Pencil meets Paper

Pencil and Paper. Possibly the hardest things to replicate digitally, yet FiftyThree, a company born from the ashes of the Microsoft Courier project, have done a damn good job so far.

Paper was one those apps, that when it arrived kept to the sure-fire tried and tested app formula – do one thing and do it exceptionally well. Paper allowed you to draw. As you unlocked the other tools, it allowed you to sketch and paint. Later, updates would make the behaviour of those tools even more like their real life counterparts.

There was quite a debate over skeuomorphism a few years ago. As the fake leather and metal effects were dropped from app design, there was a key part of skeuomorphism not being discussed:

‘Skeuomorphism is the design concept of making items represented resemble their real-world counterparts.’

I’ve emphasised ‘items represented resemble’ there, as that’s the key part of skeuomorphisem in my opinion and one where FiftyThree excelled. They didn’t make the tools look like pens and paper, they made them behave that way.

All of that brings us to the Pencil. With Bluetooth 4.0 came some superpowers to Bluetooth. The 4.0 standard meant low power and proximity based technologies could be used and people came up with some great uses, the best known among them was the Pebble Smartwatch. At the same time, designers were working on ways to make the stylus better.

Famously, Steve Jobs joked about using a Stylus during the iPhone launch back in 2007. With the iPad and graphics apps, a stylus was rapidly becoming the best input device. Taking the position of being seamless and simple, FiftyThree came up with the Pencil.

The Pencil is, when you boil it down, a Bluetooth stylus available in Aluminium or Walnut. It’s got an internal battery and it has two ends, the tip for drawing and an eraser on the top. The Pencil weighs in at about the same as a regular metal pen, with it’s weight distributed along the length of the device. In the Walnut version, there is a real feeling of a natural device. As in, it feels exactly as it should.

To use, the Pencil quickly spoils you. Having the Bluetooth connection, you can be as light and as exacting as you like with your contact with the screen. This is quite different from using a stylus that relies on captive technology.  As you move the nib across the screen, the feeling is unmistakably rubber on glass and not ink on paper. The results however are more a kin to their real world counterparts.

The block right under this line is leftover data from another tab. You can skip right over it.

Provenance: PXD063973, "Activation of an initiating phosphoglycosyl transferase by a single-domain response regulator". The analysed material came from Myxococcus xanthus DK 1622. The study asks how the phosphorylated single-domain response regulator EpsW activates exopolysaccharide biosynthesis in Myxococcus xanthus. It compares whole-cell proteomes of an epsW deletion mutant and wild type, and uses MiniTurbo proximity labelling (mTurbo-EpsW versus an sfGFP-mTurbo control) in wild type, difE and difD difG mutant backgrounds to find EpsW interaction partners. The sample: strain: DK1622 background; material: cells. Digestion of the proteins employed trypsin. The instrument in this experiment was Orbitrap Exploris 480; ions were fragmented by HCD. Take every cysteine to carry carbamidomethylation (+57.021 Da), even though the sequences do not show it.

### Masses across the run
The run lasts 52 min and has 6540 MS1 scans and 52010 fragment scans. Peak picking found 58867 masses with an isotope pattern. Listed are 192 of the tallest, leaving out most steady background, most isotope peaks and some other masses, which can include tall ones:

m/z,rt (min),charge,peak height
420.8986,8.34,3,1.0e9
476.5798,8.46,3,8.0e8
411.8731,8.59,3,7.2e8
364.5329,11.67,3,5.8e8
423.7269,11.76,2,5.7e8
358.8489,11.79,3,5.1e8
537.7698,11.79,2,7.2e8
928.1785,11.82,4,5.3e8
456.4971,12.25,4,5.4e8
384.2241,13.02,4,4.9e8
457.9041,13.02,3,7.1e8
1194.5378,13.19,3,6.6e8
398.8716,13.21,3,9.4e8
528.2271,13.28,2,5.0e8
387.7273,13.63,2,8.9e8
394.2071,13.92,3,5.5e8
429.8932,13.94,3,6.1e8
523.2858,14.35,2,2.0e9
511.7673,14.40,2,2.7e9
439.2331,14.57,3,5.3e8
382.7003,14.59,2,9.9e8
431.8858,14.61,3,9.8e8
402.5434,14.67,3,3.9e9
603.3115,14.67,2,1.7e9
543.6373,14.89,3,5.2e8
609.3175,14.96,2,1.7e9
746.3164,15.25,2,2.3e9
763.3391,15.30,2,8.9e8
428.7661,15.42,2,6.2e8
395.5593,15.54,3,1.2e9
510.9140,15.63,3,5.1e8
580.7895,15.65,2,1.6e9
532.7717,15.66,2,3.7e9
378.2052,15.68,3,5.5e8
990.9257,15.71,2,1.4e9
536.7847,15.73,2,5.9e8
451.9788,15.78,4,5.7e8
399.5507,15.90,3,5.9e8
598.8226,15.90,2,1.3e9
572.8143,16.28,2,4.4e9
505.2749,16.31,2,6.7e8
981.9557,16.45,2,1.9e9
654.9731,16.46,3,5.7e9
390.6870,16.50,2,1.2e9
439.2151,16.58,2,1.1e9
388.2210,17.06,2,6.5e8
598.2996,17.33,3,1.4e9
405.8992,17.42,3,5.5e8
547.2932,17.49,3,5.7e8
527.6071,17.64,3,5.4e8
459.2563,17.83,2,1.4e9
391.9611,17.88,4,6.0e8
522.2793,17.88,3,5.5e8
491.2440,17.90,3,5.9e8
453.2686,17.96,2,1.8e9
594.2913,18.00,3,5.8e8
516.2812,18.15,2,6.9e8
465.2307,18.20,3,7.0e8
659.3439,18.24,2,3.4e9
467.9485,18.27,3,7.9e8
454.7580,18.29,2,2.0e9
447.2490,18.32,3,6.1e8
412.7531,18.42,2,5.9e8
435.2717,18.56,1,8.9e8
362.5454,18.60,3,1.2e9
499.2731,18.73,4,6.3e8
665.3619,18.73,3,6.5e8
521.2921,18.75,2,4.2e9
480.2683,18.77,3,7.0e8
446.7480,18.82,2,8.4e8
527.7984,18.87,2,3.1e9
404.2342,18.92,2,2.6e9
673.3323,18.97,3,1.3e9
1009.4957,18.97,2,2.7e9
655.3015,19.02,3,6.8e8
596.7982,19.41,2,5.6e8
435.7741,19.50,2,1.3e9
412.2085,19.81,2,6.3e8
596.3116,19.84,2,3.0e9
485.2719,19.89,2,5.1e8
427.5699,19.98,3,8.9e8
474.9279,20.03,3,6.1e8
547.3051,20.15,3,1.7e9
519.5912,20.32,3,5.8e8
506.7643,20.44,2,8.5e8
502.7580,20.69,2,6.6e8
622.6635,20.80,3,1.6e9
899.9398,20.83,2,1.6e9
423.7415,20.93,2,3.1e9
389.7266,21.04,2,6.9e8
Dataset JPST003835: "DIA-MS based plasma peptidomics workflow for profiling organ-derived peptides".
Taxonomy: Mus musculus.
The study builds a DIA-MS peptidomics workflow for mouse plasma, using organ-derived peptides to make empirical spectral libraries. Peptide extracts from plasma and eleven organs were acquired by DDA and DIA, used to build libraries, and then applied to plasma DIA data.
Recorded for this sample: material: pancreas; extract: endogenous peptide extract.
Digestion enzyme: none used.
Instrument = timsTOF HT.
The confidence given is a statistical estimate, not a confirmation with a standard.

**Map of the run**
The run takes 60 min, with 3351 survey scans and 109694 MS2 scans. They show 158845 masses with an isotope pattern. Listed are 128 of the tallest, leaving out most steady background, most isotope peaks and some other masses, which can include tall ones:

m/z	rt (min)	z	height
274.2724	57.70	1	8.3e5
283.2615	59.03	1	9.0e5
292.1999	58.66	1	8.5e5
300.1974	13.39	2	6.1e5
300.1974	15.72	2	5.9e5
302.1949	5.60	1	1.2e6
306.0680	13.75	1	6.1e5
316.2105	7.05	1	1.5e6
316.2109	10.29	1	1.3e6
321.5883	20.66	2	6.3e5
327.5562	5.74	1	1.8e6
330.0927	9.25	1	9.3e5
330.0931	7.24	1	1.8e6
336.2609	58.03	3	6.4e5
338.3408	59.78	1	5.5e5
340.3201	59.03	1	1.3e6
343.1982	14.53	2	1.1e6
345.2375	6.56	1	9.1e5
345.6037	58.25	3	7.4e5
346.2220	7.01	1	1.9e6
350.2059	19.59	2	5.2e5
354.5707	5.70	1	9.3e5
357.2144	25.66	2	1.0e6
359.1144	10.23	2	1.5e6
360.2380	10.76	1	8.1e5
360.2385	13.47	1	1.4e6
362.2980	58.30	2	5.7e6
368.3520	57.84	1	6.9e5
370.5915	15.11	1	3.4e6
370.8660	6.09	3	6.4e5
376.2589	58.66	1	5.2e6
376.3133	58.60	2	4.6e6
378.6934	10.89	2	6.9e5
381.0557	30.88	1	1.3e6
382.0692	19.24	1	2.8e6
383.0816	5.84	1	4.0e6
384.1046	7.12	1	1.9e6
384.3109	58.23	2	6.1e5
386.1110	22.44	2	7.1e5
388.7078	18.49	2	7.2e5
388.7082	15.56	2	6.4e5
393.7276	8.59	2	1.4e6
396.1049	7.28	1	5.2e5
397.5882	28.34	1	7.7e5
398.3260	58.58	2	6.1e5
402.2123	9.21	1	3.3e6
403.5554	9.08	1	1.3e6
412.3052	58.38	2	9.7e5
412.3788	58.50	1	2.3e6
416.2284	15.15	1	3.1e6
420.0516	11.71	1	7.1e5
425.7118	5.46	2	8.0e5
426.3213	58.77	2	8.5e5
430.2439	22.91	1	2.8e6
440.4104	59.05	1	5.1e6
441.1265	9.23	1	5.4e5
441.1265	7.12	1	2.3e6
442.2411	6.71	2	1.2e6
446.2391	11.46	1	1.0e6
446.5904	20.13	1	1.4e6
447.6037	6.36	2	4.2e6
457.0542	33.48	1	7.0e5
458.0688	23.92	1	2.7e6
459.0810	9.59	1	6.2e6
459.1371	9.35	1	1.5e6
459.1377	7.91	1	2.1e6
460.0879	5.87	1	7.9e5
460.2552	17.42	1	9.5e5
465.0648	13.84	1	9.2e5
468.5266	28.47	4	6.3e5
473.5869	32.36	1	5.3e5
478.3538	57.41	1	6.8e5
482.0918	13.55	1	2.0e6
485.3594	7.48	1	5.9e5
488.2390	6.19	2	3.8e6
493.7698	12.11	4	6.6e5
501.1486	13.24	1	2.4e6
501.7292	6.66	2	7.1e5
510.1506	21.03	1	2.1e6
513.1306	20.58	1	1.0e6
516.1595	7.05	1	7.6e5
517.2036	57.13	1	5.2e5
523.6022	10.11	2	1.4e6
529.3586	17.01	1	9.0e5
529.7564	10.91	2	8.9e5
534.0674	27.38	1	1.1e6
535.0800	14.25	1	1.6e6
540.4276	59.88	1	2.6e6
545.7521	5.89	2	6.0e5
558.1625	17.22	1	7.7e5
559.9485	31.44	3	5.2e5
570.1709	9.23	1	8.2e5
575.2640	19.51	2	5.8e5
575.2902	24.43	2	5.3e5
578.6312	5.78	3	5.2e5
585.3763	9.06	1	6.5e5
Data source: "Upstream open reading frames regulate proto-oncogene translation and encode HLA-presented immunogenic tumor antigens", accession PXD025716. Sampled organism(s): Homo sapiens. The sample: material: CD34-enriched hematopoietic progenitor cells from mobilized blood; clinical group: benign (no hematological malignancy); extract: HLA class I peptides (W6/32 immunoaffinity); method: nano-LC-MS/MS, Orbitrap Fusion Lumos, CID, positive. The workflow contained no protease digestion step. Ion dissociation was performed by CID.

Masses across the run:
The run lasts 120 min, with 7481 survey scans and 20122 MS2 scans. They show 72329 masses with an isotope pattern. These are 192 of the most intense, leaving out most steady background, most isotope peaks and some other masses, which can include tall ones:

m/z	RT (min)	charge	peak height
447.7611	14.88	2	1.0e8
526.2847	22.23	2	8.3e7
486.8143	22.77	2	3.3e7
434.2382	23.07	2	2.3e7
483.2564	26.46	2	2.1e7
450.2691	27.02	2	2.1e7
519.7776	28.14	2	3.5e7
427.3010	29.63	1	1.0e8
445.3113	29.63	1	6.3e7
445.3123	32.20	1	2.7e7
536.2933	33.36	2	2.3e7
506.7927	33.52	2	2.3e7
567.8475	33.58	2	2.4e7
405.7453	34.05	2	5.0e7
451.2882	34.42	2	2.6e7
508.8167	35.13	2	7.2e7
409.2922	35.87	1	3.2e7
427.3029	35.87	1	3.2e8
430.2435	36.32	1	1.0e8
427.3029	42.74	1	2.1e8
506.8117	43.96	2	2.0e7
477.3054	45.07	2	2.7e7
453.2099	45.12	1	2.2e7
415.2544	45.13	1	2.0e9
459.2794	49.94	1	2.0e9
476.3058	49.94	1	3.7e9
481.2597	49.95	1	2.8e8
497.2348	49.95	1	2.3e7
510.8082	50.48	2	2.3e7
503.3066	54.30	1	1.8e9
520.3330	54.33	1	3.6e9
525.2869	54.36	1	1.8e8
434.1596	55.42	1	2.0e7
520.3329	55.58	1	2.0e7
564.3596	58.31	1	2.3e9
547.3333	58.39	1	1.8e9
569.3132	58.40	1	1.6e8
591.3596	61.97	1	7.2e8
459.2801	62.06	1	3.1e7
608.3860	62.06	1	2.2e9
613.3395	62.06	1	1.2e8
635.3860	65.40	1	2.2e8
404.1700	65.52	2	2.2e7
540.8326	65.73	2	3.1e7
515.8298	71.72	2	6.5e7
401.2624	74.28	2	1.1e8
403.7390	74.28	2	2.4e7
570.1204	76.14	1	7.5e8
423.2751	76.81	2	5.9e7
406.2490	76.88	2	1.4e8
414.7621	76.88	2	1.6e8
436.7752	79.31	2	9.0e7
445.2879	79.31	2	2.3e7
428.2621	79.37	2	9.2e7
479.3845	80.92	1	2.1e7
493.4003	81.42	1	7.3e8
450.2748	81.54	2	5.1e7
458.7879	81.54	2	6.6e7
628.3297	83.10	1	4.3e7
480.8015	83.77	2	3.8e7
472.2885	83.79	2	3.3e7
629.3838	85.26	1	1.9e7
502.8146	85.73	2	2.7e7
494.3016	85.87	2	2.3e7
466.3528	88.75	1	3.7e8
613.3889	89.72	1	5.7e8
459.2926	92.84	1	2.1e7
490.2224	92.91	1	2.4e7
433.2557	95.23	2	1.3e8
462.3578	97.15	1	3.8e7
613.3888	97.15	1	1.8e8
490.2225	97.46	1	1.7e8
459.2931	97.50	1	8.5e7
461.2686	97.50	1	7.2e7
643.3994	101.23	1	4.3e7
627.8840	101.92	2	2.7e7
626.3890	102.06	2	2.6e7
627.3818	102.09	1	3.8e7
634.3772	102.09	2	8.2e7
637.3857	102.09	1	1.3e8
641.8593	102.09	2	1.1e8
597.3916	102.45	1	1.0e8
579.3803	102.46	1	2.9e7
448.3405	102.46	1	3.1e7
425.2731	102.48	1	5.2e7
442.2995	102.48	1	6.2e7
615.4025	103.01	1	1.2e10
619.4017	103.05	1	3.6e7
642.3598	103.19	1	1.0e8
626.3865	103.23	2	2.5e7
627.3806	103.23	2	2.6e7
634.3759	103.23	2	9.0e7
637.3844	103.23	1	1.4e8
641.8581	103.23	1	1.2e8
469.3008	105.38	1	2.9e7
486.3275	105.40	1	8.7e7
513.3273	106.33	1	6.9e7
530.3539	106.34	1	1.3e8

Being liked with the device, it allows you to rest your hand on the screen and use your fingers for other actions like smudging or zooming in on your work.

Make a mistake and simply turn the pencil over and use the eraser as if it were a normal pencil. This interaction of software and hardware are where the words ‘resemble their real-world counterparts’ really hit home. This is not paper and pencil, but the way they behave is like paper and pencil. That is what makes this a great device to use and makes it very easy for me to challenge anyone that says you shouldn’t need a stylus. I shall simply retort, you can’t sketch with finger-paints, can you.

Should Apple bring there own out to match the iPad Plus, then I will definitely consider it but given that the team at FiftyThree decided to make their Pencil API open for other programs, I don’t know if I would invest in Apple’s. The Pencil works with the new drawing and vector apps from Adobe, which, is a revelations for someone working in design and using the Adobe CC suite of programs.

I would happily recommend the Pencil to anyone looking for a (smart)stylus for use on their iPad.